We were not that lucky with our red Burgundies that day, as the highly anticipated 1999 Charmes-Chambertin Grand Cru from Hudelot-Noëllat was not on top form either, it showed austere and not very expressive, with a metallic note reminiscent of iron, when the wines are usually fragrant and floral, delicate and subtle.
Next was a 5-kilogram wild turbot that was roasted to perfection in the oven that had to deal with a pristine bottle of 1989 Montrose, a delicious dark wine that felt young for its age, with some marine aromas (no, they didn't come from the turbot!), iodine, tomato vine, a little reduced and mixing leather and smoke with a terse texture; in fact the wine needed a little lifting as it felt slightly hard, very earthy. Flat out great. Turbot and bottle of wine that is!
Someone had brought a bottle of 1988 Bandol Rouge from Domaine Tempier without knowing we could match it with some pigeon; both wine and dish shared the pungent aromas of well-hung game. The pigeon had been marinated in a mixture of Cognac, Porto and coffee with rosemary, thyme and orange, and cooked in a cassoulet with plenty of onion, garlic and shallots. I had scribbled in my little red notebook that the Tempier was mystically elegant (go figure!) and that the pigeon was the perfect pairing for it.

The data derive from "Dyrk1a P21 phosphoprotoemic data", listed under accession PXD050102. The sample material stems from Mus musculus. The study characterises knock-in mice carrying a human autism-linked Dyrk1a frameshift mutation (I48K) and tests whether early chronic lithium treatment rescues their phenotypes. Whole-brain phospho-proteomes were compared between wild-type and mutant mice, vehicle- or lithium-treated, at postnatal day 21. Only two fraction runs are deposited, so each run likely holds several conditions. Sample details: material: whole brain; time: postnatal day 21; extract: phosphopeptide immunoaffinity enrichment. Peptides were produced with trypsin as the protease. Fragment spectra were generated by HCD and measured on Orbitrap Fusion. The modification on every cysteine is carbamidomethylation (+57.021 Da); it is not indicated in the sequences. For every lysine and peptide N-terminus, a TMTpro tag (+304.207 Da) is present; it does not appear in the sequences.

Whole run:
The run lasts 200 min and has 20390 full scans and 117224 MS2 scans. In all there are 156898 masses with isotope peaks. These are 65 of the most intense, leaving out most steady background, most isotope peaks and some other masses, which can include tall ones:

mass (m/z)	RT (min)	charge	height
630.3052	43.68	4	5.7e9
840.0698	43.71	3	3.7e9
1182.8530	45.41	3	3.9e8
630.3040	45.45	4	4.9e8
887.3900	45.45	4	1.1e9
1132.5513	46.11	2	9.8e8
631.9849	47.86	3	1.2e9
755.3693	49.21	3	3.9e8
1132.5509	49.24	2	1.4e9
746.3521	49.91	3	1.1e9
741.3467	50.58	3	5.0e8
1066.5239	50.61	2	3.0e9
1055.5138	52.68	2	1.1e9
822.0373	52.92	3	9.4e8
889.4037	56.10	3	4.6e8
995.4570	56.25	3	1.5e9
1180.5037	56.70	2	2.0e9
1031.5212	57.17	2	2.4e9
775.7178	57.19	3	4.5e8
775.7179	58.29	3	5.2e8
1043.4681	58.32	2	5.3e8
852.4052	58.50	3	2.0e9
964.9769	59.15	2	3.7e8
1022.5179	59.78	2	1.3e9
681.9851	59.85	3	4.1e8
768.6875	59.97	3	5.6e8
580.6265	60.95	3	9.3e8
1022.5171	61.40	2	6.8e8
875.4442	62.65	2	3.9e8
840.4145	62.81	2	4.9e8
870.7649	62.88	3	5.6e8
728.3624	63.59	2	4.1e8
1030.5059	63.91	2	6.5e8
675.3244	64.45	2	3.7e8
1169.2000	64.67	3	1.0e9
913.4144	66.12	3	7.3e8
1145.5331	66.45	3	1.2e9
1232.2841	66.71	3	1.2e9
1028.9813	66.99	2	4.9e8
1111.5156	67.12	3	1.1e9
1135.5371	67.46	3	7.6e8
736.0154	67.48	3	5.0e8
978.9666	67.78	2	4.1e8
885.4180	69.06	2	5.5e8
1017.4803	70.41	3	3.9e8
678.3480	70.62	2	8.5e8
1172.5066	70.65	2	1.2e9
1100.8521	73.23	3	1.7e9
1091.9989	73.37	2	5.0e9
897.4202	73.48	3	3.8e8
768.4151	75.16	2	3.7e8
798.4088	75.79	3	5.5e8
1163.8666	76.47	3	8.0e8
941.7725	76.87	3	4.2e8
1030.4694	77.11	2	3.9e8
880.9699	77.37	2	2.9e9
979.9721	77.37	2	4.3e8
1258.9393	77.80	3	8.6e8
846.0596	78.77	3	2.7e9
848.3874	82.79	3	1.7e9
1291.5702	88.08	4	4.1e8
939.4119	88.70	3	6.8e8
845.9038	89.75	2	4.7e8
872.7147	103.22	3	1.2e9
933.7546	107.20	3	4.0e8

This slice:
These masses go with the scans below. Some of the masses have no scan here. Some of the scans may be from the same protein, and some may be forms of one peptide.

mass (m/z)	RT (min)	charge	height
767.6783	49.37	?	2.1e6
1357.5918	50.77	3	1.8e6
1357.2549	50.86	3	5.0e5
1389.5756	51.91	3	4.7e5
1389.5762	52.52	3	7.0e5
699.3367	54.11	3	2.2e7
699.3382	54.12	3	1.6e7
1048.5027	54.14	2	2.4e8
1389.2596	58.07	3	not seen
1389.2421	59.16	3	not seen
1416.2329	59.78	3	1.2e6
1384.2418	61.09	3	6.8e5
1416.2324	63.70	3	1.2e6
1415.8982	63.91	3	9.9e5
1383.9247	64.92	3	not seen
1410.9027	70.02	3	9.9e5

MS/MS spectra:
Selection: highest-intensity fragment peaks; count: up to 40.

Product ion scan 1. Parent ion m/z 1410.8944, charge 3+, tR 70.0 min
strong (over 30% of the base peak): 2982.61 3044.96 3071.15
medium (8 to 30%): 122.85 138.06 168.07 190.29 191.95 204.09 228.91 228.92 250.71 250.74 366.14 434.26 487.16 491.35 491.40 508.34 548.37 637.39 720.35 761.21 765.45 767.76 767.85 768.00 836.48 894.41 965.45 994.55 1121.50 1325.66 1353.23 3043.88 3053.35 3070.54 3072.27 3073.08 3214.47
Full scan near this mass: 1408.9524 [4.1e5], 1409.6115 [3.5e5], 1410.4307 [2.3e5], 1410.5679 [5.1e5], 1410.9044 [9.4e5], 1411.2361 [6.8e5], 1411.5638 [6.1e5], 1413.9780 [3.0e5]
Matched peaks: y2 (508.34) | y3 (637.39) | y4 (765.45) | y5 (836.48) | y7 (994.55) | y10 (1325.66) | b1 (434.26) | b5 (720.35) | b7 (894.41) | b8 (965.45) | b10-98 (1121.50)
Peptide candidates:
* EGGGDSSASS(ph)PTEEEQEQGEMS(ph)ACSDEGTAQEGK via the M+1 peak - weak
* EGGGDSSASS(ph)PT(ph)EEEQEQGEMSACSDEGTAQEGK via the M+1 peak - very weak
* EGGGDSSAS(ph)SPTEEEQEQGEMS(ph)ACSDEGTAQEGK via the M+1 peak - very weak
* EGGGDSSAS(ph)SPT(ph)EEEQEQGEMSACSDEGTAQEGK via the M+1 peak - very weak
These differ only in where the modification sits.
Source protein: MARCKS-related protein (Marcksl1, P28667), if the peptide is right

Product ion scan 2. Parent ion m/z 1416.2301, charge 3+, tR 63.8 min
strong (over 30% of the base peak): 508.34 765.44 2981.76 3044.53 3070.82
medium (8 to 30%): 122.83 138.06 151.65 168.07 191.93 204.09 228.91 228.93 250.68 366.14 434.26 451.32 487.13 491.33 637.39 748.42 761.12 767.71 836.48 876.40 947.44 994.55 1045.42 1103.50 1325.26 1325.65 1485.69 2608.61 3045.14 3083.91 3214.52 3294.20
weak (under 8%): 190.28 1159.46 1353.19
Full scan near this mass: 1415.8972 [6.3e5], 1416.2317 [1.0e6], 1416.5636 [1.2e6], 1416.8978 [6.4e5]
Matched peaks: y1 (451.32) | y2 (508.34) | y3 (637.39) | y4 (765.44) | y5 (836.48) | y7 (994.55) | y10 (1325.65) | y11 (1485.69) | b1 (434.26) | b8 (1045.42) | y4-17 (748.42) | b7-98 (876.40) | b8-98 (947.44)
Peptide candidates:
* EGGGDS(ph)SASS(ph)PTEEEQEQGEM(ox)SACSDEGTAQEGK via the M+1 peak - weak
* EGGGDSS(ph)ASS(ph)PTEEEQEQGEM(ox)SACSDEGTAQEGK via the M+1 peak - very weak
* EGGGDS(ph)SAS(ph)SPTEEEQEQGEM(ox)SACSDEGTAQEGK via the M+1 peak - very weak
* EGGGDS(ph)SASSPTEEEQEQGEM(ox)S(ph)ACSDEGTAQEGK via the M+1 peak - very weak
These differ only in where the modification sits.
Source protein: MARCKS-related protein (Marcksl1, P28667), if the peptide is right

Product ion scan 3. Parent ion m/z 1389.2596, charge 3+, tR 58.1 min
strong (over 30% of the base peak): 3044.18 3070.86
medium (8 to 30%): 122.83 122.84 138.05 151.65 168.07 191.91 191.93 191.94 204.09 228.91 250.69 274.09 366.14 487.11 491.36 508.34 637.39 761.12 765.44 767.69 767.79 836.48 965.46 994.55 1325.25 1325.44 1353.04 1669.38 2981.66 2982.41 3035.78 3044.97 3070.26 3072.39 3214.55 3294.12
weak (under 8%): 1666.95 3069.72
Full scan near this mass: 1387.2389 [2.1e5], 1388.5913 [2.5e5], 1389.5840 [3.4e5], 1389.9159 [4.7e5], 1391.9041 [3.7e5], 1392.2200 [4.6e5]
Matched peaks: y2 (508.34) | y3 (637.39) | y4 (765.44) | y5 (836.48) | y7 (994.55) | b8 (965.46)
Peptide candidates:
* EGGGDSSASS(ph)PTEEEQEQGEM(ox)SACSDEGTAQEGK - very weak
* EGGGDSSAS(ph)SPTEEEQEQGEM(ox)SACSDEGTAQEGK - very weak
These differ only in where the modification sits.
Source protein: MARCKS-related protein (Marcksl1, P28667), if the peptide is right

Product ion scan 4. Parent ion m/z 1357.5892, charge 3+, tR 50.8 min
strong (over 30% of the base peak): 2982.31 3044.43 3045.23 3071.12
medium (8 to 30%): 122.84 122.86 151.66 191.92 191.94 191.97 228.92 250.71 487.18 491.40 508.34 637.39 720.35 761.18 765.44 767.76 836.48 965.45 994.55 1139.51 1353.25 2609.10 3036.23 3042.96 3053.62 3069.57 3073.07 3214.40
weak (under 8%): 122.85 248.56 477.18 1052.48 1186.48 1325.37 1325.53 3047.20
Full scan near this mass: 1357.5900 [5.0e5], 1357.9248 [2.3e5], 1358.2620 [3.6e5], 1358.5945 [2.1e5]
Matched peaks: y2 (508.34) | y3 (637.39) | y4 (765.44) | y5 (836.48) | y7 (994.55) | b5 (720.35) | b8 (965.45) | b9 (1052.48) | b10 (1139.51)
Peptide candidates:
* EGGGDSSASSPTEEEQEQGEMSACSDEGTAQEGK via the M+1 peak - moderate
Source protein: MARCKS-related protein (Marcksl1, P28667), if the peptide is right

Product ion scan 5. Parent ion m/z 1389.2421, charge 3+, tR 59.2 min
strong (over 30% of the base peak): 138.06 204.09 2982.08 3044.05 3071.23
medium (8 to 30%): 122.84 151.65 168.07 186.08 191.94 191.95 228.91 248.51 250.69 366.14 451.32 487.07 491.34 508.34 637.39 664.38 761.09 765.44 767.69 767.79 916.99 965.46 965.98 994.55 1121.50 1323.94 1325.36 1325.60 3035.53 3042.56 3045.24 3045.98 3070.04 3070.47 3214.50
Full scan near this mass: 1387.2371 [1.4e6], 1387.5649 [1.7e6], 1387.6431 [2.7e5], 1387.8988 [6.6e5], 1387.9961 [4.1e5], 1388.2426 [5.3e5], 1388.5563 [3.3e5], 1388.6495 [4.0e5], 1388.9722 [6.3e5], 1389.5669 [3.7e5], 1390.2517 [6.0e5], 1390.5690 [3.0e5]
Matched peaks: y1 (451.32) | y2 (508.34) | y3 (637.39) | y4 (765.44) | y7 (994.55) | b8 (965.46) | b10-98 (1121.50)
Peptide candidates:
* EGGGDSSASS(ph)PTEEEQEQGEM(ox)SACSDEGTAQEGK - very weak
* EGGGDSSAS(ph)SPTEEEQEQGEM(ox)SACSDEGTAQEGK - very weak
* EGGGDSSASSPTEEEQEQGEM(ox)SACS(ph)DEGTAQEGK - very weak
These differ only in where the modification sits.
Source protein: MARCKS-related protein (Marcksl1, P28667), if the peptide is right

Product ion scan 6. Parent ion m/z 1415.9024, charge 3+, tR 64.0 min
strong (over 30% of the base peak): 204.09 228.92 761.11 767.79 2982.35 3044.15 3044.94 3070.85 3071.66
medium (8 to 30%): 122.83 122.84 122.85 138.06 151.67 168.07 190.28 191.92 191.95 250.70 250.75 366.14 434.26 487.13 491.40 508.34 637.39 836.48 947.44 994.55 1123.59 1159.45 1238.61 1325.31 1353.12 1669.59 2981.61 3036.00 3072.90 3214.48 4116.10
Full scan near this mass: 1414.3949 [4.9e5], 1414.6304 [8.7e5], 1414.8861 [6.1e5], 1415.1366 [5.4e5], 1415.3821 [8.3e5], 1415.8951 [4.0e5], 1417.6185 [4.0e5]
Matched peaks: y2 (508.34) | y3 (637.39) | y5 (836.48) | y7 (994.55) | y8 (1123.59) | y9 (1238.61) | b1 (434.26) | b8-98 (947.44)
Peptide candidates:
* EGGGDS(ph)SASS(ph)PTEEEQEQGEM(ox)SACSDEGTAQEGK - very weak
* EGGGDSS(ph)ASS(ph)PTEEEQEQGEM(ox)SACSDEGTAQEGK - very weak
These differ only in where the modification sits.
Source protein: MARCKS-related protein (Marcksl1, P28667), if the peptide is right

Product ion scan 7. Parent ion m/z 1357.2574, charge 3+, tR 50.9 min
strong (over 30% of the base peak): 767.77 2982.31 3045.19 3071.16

There was an unlabelled bottle of 1960 Dow Vintage Port for the dessert. How do I know it was a 1960 Dow? Well, it was clearly engraved on the thick red wax capsule, which must have acted as the label. It was bright ruby-colored, quite translucent, with aromas of maraschino cherries, spices and blond tobacco. I have some pictures of some unidentified chocolate dessert (well, it was also unlabelled!) but I have no notes and no real recollection of it—the wine clearly overshadowed it. It was perfect, polished and with the complexity of many years in bottle, warm like cherry liqueur, pungently spicy (curry!) with a long-lasting flavor lifted, no doubt by the alcohol which made it heady and intensely persistent. I usually like the Colheitas, but when you hit a good aged bottle of Vintage you see why the category is the king of Port...
More articles from this author
Amics: Friends in Priorat
Get to know this restaurant inside the Buil & Giné winery and hotel.